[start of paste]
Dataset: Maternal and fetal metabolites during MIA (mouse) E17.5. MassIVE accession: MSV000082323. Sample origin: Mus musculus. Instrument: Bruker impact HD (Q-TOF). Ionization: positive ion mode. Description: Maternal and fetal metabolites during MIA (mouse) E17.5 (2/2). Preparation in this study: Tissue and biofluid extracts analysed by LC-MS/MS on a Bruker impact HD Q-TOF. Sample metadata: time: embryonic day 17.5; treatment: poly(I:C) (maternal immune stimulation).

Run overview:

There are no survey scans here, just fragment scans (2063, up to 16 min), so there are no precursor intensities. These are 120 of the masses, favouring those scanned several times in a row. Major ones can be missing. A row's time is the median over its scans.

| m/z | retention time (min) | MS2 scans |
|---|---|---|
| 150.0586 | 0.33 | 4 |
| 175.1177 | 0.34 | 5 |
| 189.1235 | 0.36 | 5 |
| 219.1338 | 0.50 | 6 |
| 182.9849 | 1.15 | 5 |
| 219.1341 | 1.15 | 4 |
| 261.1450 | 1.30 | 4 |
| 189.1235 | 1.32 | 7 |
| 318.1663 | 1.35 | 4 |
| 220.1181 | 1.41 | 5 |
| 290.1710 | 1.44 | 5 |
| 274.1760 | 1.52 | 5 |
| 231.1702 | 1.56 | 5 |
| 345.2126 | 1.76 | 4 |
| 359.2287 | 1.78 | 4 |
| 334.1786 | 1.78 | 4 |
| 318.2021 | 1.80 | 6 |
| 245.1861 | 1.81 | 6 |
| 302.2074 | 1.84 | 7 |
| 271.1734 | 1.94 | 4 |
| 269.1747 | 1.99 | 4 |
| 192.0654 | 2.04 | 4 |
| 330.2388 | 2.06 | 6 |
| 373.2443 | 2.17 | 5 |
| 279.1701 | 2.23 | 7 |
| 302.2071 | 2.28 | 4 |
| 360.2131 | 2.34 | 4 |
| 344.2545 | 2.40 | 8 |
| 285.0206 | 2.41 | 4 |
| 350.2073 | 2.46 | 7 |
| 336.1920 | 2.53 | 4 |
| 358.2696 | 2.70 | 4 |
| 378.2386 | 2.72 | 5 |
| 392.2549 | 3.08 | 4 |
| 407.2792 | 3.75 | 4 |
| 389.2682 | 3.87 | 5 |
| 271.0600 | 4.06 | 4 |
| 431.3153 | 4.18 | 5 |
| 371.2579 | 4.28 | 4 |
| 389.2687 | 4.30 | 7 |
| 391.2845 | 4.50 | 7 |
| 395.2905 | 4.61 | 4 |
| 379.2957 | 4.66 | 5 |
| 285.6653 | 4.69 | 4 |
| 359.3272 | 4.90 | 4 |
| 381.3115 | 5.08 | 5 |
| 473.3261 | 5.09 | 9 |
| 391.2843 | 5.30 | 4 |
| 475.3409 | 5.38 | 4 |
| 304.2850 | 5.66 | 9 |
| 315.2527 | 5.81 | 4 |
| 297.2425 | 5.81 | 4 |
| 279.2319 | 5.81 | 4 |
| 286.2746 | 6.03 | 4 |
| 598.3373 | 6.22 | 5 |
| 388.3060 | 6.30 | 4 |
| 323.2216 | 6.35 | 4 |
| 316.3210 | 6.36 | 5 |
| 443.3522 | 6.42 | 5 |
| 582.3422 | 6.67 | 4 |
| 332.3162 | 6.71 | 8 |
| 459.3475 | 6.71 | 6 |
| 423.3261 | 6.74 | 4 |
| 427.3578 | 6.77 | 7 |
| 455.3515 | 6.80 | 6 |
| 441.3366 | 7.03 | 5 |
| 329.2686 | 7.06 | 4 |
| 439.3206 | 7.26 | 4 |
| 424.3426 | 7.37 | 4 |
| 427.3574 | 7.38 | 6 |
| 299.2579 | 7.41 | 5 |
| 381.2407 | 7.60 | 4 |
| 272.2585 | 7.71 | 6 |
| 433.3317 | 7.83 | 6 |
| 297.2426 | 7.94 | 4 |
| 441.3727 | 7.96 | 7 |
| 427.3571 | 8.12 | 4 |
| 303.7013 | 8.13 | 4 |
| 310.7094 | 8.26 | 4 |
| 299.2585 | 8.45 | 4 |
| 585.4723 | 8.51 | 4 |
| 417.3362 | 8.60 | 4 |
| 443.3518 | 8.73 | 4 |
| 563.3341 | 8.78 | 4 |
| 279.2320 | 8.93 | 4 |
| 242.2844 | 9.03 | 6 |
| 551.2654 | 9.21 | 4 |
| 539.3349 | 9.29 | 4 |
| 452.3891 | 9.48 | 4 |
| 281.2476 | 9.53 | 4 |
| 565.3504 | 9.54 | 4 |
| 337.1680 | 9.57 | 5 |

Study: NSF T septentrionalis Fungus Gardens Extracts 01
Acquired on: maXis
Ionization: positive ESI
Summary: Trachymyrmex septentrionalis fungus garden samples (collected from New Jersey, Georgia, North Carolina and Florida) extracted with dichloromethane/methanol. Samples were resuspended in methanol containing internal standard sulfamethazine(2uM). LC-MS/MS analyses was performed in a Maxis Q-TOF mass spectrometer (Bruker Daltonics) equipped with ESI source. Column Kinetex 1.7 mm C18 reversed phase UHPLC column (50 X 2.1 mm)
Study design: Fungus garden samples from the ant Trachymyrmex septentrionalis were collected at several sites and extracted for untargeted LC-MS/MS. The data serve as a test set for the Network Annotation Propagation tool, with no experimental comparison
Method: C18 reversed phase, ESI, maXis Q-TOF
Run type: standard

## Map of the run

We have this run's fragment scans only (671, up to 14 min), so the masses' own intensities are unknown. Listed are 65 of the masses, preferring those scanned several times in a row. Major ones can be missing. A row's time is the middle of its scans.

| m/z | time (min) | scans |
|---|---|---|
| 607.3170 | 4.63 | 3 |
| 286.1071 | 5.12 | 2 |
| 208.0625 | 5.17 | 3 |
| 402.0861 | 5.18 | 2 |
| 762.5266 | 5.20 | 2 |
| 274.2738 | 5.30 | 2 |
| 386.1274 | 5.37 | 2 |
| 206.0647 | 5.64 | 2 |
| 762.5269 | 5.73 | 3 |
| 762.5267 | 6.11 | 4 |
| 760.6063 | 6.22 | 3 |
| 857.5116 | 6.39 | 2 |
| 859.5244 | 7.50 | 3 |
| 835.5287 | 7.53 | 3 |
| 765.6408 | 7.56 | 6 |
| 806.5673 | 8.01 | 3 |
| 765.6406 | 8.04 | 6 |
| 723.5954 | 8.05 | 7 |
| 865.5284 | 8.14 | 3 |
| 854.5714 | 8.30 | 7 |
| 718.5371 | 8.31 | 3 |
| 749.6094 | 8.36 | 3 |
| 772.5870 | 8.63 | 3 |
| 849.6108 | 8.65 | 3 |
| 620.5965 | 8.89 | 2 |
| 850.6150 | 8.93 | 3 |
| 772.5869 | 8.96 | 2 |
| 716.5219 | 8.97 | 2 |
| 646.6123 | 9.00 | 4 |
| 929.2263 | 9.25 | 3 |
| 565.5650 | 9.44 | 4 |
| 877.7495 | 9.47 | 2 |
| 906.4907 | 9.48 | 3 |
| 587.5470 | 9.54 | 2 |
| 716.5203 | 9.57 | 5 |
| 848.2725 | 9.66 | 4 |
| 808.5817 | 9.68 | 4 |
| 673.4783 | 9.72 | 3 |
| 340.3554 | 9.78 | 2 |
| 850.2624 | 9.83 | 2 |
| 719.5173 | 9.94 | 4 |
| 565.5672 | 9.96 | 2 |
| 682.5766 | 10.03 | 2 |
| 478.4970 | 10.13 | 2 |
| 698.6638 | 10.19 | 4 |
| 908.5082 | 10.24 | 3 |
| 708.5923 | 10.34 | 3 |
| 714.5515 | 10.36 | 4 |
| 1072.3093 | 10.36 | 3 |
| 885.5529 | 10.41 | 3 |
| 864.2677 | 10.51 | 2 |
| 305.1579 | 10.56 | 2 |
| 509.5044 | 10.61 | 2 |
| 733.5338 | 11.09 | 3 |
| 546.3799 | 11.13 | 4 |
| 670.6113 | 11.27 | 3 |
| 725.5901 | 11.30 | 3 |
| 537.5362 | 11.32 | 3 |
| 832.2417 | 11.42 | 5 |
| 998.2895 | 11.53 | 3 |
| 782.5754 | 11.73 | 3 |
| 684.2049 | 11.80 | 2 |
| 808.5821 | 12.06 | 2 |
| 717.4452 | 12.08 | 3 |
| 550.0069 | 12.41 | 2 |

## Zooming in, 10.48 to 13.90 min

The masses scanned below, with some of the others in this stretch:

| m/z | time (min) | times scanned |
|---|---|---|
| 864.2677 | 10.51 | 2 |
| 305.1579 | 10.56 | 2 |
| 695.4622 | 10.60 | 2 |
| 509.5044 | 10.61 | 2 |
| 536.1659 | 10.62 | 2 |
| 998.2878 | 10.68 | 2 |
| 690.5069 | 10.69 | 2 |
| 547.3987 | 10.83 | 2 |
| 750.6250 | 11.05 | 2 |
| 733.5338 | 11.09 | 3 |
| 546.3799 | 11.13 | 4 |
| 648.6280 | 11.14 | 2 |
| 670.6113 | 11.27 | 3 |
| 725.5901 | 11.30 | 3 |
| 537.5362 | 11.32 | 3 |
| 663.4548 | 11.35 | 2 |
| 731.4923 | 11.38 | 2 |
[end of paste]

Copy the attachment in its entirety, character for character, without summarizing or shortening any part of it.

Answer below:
Dataset: Maternal and fetal metabolites during MIA (mouse) E17.5. MassIVE accession: MSV000082323. Sample origin: Mus musculus. Instrument: Bruker impact HD (Q-TOF). Ionization: positive ion mode. Description: Maternal and fetal metabolites during MIA (mouse) E17.5 (2/2). Preparation in this study: Tissue and biofluid extracts analysed by LC-MS/MS on a Bruker impact HD Q-TOF. Sample metadata: time: embryonic day 17.5; treatment: poly(I:C) (maternal immune stimulation).

Run overview:

There are no survey scans here, just fragment scans (2063, up to 16 min), so there are no precursor intensities. These are 120 of the masses, favouring those scanned several times in a row. Major ones can be missing. A row's time is the median over its scans.

| m/z | retention time (min) | MS2 scans |
|---|---|---|
| 150.0586 | 0.33 | 4 |
| 175.1177 | 0.34 | 5 |
| 189.1235 | 0.36 | 5 |
| 219.1338 | 0.50 | 6 |
| 182.9849 | 1.15 | 5 |
| 219.1341 | 1.15 | 4 |
| 261.1450 | 1.30 | 4 |
| 189.1235 | 1.32 | 7 |
| 318.1663 | 1.35 | 4 |
| 220.1181 | 1.41 | 5 |
| 290.1710 | 1.44 | 5 |
| 274.1760 | 1.52 | 5 |
| 231.1702 | 1.56 | 5 |
| 345.2126 | 1.76 | 4 |
| 359.2287 | 1.78 | 4 |
| 334.1786 | 1.78 | 4 |
| 318.2021 | 1.80 | 6 |
| 245.1861 | 1.81 | 6 |
| 302.2074 | 1.84 | 7 |
| 271.1734 | 1.94 | 4 |
| 269.1747 | 1.99 | 4 |
| 192.0654 | 2.04 | 4 |
| 330.2388 | 2.06 | 6 |
| 373.2443 | 2.17 | 5 |
| 279.1701 | 2.23 | 7 |
| 302.2071 | 2.28 | 4 |
| 360.2131 | 2.34 | 4 |
| 344.2545 | 2.40 | 8 |
| 285.0206 | 2.41 | 4 |
| 350.2073 | 2.46 | 7 |
| 336.1920 | 2.53 | 4 |
| 358.2696 | 2.70 | 4 |
| 378.2386 | 2.72 | 5 |
| 392.2549 | 3.08 | 4 |
| 407.2792 | 3.75 | 4 |
| 389.2682 | 3.87 | 5 |
| 271.0600 | 4.06 | 4 |
| 431.3153 | 4.18 | 5 |
| 371.2579 | 4.28 | 4 |
| 389.2687 | 4.30 | 7 |
| 391.2845 | 4.50 | 7 |
| 395.2905 | 4.61 | 4 |
| 379.2957 | 4.66 | 5 |
| 285.6653 | 4.69 | 4 |
| 359.3272 | 4.90 | 4 |
| 381.3115 | 5.08 | 5 |
| 473.3261 | 5.09 | 9 |
| 391.2843 | 5.30 | 4 |
| 475.3409 | 5.38 | 4 |
| 304.2850 | 5.66 | 9 |
| 315.2527 | 5.81 | 4 |
| 297.2425 | 5.81 | 4 |
| 279.2319 | 5.81 | 4 |
| 286.2746 | 6.03 | 4 |
| 598.3373 | 6.22 | 5 |
| 388.3060 | 6.30 | 4 |
| 323.2216 | 6.35 | 4 |
| 316.3210 | 6.36 | 5 |
| 443.3522 | 6.42 | 5 |
| 582.3422 | 6.67 | 4 |
| 332.3162 | 6.71 | 8 |
| 459.3475 | 6.71 | 6 |
| 423.3261 | 6.74 | 4 |
| 427.3578 | 6.77 | 7 |
| 455.3515 | 6.80 | 6 |
| 441.3366 | 7.03 | 5 |
| 329.2686 | 7.06 | 4 |
| 439.3206 | 7.26 | 4 |
| 424.3426 | 7.37 | 4 |
| 427.3574 | 7.38 | 6 |
| 299.2579 | 7.41 | 5 |
| 381.2407 | 7.60 | 4 |
| 272.2585 | 7.71 | 6 |
| 433.3317 | 7.83 | 6 |
| 297.2426 | 7.94 | 4 |
| 441.3727 | 7.96 | 7 |
| 427.3571 | 8.12 | 4 |
| 303.7013 | 8.13 | 4 |
| 310.7094 | 8.26 | 4 |
| 299.2585 | 8.45 | 4 |
| 585.4723 | 8.51 | 4 |
| 417.3362 | 8.60 | 4 |
| 443.3518 | 8.73 | 4 |
| 563.3341 | 8.78 | 4 |
| 279.2320 | 8.93 | 4 |
| 242.2844 | 9.03 | 6 |
| 551.2654 | 9.21 | 4 |
| 539.3349 | 9.29 | 4 |
| 452.3891 | 9.48 | 4 |
| 281.2476 | 9.53 | 4 |
| 565.3504 | 9.54 | 4 |
| 337.1680 | 9.57 | 5 |

Study: NSF T septentrionalis Fungus Gardens Extracts 01
Acquired on: maXis
Ionization: positive ESI
Summary: Trachymyrmex septentrionalis fungus garden samples (collected from New Jersey, Georgia, North Carolina and Florida) extracted with dichloromethane/methanol. Samples were resuspended in methanol containing internal standard sulfamethazine(2uM). LC-MS/MS analyses was performed in a Maxis Q-TOF mass spectrometer (Bruker Daltonics) equipped with ESI source. Column Kinetex 1.7 mm C18 reversed phase UHPLC column (50 X 2.1 mm)
Study design: Fungus garden samples from the ant Trachymyrmex septentrionalis were collected at several sites and extracted for untargeted LC-MS/MS. The data serve as a test set for the Network Annotation Propagation tool, with no experimental comparison
Method: C18 reversed phase, ESI, maXis Q-TOF
Run type: standard

## Map of the run

We have this run's fragment scans only (671, up to 14 min), so the masses' own intensities are unknown. Listed are 65 of the masses, preferring those scanned several times in a row. Major ones can be missing. A row's time is the middle of its scans.

| m/z | time (min) | scans |
|---|---|---|
| 607.3170 | 4.63 | 3 |
| 286.1071 | 5.12 | 2 |
| 208.0625 | 5.17 | 3 |
| 402.0861 | 5.18 | 2 |
| 762.5266 | 5.20 | 2 |
| 274.2738 | 5.30 | 2 |
| 386.1274 | 5.37 | 2 |
| 206.0647 | 5.64 | 2 |
| 762.5269 | 5.73 | 3 |
| 762.5267 | 6.11 | 4 |
| 760.6063 | 6.22 | 3 |
| 857.5116 | 6.39 | 2 |
| 859.5244 | 7.50 | 3 |
| 835.5287 | 7.53 | 3 |
| 765.6408 | 7.56 | 6 |
| 806.5673 | 8.01 | 3 |
| 765.6406 | 8.04 | 6 |
| 723.5954 | 8.05 | 7 |
| 865.5284 | 8.14 | 3 |
| 854.5714 | 8.30 | 7 |
| 718.5371 | 8.31 | 3 |
| 749.6094 | 8.36 | 3 |
| 772.5870 | 8.63 | 3 |
| 849.6108 | 8.65 | 3 |
| 620.5965 | 8.89 | 2 |
| 850.6150 | 8.93 | 3 |
| 772.5869 | 8.96 | 2 |
| 716.5219 | 8.97 | 2 |
| 646.6123 | 9.00 | 4 |
| 929.2263 | 9.25 | 3 |
| 565.5650 | 9.44 | 4 |
| 877.7495 | 9.47 | 2 |
| 906.4907 | 9.48 | 3 |
| 587.5470 | 9.54 | 2 |
| 716.5203 | 9.57 | 5 |
| 848.2725 | 9.66 | 4 |
| 808.5817 | 9.68 | 4 |
| 673.4783 | 9.72 | 3 |
| 340.3554 | 9.78 | 2 |
| 850.2624 | 9.83 | 2 |
| 719.5173 | 9.94 | 4 |
| 565.5672 | 9.96 | 2 |
| 682.5766 | 10.03 | 2 |
| 478.4970 | 10.13 | 2 |
| 698.6638 | 10.19 | 4 |
| 908.5082 | 10.24 | 3 |
| 708.5923 | 10.34 | 3 |
| 714.5515 | 10.36 | 4 |
| 1072.3093 | 10.36 | 3 |
| 885.5529 | 10.41 | 3 |
| 864.2677 | 10.51 | 2 |
| 305.1579 | 10.56 | 2 |
| 509.5044 | 10.61 | 2 |
| 733.5338 | 11.09 | 3 |
| 546.3799 | 11.13 | 4 |
| 670.6113 | 11.27 | 3 |
| 725.5901 | 11.30 | 3 |
| 537.5362 | 11.32 | 3 |
| 832.2417 | 11.42 | 5 |
| 998.2895 | 11.53 | 3 |
| 782.5754 | 11.73 | 3 |
| 684.2049 | 11.80 | 2 |
| 808.5821 | 12.06 | 2 |
| 717.4452 | 12.08 | 3 |
| 550.0069 | 12.41 | 2 |

## Zooming in, 10.48 to 13.90 min

The masses scanned below, with some of the others in this stretch:

| m/z | time (min) | times scanned |
|---|---|---|
| 864.2677 | 10.51 | 2 |
| 305.1579 | 10.56 | 2 |
| 695.4622 | 10.60 | 2 |
| 509.5044 | 10.61 | 2 |
| 536.1659 | 10.62 | 2 |
| 998.2878 | 10.68 | 2 |
| 690.5069 | 10.69 | 2 |
| 547.3987 | 10.83 | 2 |
| 750.6250 | 11.05 | 2 |
| 733.5338 | 11.09 | 3 |
| 546.3799 | 11.13 | 4 |
| 648.6280 | 11.14 | 2 |
| 670.6113 | 11.27 | 3 |
| 725.5901 | 11.30 | 3 |
| 537.5362 | 11.32 | 3 |
| 663.4548 | 11.35 | 2 |
| 731.4923 | 11.38 | 2 |